Click to download the presentation.
Like it or not, convincing an incumbent provider to invest in improving broadband infrastructure in your community means putting a better deal in front of them than they can get elsewhere. Both Google and AT&T have money to spend on fiber upgrades, but not very much, relatively speaking. So they’re issuing short lists of cities, and then sitting back and waiting to see what those candidates put on the table.
Two things top their wish lists: getting permits quicker and cheaper, and access to public right of ways and real estate. I talked about how local agencies can go about doing that at Thursday’s community broadband conference in Tuolumne City, organised by the Central Sierra Connect Broadband Consortium.
Examples include the broadband policy initiatives that are moving forward in Santa Cruz County, including “dig once” rules that encourage installation of conduit anytime road construction work is done and a simple, over the counter permit process. The man responsible for those changes, Aptos supervisor Zach Friend, also spoke at the meeting – more on that later – sharing lessons learned with a roomful of elected leaders and top administrators from several central Sierra cities and counties.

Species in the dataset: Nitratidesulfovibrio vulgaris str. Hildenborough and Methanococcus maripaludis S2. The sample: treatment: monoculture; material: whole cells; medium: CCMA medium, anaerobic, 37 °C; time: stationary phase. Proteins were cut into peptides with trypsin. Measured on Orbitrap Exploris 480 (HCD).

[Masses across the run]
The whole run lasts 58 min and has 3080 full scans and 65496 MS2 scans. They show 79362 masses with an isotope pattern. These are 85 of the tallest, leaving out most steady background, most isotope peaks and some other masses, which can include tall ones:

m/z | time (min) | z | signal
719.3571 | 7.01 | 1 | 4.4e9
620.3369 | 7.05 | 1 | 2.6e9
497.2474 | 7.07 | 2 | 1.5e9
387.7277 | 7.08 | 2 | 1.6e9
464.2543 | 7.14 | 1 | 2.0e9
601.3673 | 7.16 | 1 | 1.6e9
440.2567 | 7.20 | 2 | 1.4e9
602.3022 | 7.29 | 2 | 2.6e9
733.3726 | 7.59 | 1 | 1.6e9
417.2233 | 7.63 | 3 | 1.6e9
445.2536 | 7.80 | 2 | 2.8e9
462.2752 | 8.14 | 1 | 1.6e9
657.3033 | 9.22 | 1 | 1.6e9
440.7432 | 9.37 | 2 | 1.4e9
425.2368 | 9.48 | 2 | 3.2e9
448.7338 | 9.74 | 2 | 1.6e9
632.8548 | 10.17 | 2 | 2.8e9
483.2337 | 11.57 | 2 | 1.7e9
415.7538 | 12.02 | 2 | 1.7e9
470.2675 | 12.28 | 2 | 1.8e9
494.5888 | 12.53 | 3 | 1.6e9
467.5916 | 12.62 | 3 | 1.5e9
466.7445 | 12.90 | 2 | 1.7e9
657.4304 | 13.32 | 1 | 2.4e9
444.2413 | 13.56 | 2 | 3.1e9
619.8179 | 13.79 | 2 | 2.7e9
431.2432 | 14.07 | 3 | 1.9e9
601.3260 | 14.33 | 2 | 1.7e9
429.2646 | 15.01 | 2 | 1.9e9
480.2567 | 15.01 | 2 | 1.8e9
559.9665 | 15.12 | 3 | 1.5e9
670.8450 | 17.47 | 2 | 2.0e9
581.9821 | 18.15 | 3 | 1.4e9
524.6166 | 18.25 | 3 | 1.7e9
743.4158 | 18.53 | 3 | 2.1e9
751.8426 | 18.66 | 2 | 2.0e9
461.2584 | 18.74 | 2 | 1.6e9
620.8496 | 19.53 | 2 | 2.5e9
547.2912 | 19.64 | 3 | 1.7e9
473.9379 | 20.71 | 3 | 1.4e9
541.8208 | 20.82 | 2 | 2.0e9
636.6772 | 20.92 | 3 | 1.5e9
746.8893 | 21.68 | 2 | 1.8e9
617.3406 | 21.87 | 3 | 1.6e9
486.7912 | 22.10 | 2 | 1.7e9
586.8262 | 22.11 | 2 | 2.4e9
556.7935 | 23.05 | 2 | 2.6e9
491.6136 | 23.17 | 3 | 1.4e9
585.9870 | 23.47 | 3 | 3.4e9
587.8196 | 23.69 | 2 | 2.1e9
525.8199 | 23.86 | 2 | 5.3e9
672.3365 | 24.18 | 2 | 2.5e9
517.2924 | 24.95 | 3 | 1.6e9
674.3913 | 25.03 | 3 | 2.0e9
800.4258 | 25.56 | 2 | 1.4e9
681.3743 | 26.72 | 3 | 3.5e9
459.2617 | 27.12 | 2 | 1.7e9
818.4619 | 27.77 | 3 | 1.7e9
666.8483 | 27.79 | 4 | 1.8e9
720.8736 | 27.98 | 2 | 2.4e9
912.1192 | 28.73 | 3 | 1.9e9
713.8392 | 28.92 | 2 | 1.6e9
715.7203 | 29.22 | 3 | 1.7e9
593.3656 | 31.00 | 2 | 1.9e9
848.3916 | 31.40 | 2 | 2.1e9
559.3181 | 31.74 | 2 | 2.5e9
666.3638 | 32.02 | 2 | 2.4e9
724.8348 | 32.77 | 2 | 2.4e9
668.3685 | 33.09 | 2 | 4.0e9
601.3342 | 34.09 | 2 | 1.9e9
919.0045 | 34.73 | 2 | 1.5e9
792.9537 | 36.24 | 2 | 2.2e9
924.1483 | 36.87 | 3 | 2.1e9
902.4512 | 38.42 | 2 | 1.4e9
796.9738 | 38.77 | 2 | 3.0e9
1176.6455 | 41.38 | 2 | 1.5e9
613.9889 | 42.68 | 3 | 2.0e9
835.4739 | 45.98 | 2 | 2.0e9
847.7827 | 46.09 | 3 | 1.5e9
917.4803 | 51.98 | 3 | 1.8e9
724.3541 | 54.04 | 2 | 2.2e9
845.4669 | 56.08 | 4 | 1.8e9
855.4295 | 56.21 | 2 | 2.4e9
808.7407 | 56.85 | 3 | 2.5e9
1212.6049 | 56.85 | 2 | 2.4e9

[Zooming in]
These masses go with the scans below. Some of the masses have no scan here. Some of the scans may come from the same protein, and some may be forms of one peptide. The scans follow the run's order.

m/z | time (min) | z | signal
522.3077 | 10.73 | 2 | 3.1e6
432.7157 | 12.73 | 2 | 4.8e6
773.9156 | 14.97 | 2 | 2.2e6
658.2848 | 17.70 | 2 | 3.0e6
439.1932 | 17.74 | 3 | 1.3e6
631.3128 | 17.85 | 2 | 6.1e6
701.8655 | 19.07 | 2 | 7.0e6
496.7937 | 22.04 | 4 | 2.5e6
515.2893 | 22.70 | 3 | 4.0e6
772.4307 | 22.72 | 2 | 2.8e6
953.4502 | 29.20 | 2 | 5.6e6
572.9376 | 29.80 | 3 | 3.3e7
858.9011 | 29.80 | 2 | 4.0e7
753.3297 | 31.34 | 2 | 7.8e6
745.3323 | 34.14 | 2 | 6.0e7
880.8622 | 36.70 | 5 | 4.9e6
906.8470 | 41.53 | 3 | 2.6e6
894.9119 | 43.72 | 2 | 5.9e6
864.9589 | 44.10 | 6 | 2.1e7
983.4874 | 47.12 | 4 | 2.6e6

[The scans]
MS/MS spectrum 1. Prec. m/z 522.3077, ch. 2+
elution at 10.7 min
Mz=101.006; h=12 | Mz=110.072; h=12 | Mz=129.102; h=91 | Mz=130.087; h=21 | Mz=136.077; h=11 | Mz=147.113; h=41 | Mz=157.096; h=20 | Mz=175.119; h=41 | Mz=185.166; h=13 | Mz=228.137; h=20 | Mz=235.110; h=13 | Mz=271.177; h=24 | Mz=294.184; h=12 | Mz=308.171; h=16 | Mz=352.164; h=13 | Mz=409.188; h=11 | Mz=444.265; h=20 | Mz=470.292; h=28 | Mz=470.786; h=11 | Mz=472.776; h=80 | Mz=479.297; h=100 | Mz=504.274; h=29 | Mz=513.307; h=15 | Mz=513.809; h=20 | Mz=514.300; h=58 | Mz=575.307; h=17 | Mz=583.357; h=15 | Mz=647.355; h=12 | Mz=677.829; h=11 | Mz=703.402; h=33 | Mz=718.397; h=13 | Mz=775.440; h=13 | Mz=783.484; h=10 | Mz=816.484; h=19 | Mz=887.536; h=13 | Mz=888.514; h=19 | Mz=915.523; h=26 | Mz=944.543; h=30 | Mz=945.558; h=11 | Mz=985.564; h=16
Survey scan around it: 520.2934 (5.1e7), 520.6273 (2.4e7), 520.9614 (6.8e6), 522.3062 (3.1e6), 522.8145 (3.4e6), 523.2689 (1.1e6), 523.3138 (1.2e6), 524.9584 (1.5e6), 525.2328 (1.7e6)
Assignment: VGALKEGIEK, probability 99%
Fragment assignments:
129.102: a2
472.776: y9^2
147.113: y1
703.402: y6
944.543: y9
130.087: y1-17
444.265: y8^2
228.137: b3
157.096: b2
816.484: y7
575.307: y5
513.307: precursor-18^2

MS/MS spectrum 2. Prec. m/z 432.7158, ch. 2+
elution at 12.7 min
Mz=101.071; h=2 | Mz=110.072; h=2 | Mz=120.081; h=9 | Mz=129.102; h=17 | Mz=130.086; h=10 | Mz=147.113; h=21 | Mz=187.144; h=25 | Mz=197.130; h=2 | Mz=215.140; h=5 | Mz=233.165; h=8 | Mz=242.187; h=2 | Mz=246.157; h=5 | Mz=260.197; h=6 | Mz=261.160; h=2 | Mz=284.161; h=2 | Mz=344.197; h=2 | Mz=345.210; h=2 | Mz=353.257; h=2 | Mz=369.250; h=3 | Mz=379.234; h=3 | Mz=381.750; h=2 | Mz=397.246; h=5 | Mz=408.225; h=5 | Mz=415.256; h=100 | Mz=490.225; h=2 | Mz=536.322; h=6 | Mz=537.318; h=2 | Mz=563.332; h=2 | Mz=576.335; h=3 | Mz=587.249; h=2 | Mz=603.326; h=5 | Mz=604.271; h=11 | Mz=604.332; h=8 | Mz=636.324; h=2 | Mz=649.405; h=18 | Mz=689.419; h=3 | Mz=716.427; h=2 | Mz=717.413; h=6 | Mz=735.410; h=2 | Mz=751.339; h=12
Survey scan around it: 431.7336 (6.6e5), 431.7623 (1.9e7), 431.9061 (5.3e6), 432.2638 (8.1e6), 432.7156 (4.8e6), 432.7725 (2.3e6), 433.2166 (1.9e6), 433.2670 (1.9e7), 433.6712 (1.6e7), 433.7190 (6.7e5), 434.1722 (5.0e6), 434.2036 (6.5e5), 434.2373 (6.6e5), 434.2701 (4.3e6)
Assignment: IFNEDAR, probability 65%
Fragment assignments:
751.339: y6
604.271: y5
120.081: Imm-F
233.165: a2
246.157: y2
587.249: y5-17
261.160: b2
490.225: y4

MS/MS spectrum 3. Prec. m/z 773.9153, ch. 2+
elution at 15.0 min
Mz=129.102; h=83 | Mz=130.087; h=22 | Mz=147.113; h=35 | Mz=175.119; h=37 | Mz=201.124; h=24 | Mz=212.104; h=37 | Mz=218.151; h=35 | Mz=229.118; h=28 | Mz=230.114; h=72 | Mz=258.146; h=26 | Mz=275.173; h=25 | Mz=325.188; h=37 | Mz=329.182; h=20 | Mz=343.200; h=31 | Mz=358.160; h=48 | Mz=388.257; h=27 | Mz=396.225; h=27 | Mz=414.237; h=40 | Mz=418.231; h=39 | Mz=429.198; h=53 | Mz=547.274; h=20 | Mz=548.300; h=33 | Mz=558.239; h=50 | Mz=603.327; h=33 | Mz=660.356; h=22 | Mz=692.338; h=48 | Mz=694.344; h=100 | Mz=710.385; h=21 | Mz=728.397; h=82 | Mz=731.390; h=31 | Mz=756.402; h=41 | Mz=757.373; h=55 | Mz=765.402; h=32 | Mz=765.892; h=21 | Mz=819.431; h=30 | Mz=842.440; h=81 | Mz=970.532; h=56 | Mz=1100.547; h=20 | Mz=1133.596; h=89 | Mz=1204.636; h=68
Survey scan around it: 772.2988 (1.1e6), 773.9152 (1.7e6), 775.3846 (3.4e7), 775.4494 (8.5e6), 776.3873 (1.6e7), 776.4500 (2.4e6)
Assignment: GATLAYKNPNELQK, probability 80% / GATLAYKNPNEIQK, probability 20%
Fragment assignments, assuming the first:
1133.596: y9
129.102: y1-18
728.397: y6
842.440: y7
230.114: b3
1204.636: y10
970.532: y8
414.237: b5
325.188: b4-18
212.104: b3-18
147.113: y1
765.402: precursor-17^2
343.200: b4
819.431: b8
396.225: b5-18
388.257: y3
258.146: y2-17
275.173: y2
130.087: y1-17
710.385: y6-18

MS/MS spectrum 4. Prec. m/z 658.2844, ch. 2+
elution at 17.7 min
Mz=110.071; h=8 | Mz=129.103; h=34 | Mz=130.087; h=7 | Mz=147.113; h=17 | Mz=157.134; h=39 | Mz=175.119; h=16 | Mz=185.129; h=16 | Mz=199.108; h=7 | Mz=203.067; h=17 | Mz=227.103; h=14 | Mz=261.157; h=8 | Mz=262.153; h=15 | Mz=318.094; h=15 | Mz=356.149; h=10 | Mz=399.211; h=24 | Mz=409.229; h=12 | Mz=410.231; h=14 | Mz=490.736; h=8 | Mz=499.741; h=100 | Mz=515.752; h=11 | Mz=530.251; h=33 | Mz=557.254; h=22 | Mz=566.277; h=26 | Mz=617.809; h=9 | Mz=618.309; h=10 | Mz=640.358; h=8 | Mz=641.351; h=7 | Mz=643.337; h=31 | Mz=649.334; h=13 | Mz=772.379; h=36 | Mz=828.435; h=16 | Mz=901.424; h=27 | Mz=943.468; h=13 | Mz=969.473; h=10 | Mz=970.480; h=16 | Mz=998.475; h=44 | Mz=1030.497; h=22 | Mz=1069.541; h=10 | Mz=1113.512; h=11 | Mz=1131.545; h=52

Loma Linda’s experience with mandatory fiber connections in newly built homes and Watsonville’s success in mapping broadband assets and using that data to build a network also figured in the presentation.
I closed by talking about counter examples, cases where poor policy has led to even poorer broadband access, particularly Google’s experience in Overland Park, Kansas and a look at why Piedmont – one of the most affluent cities in California – has the worst broadband infrastructure in Alameda County.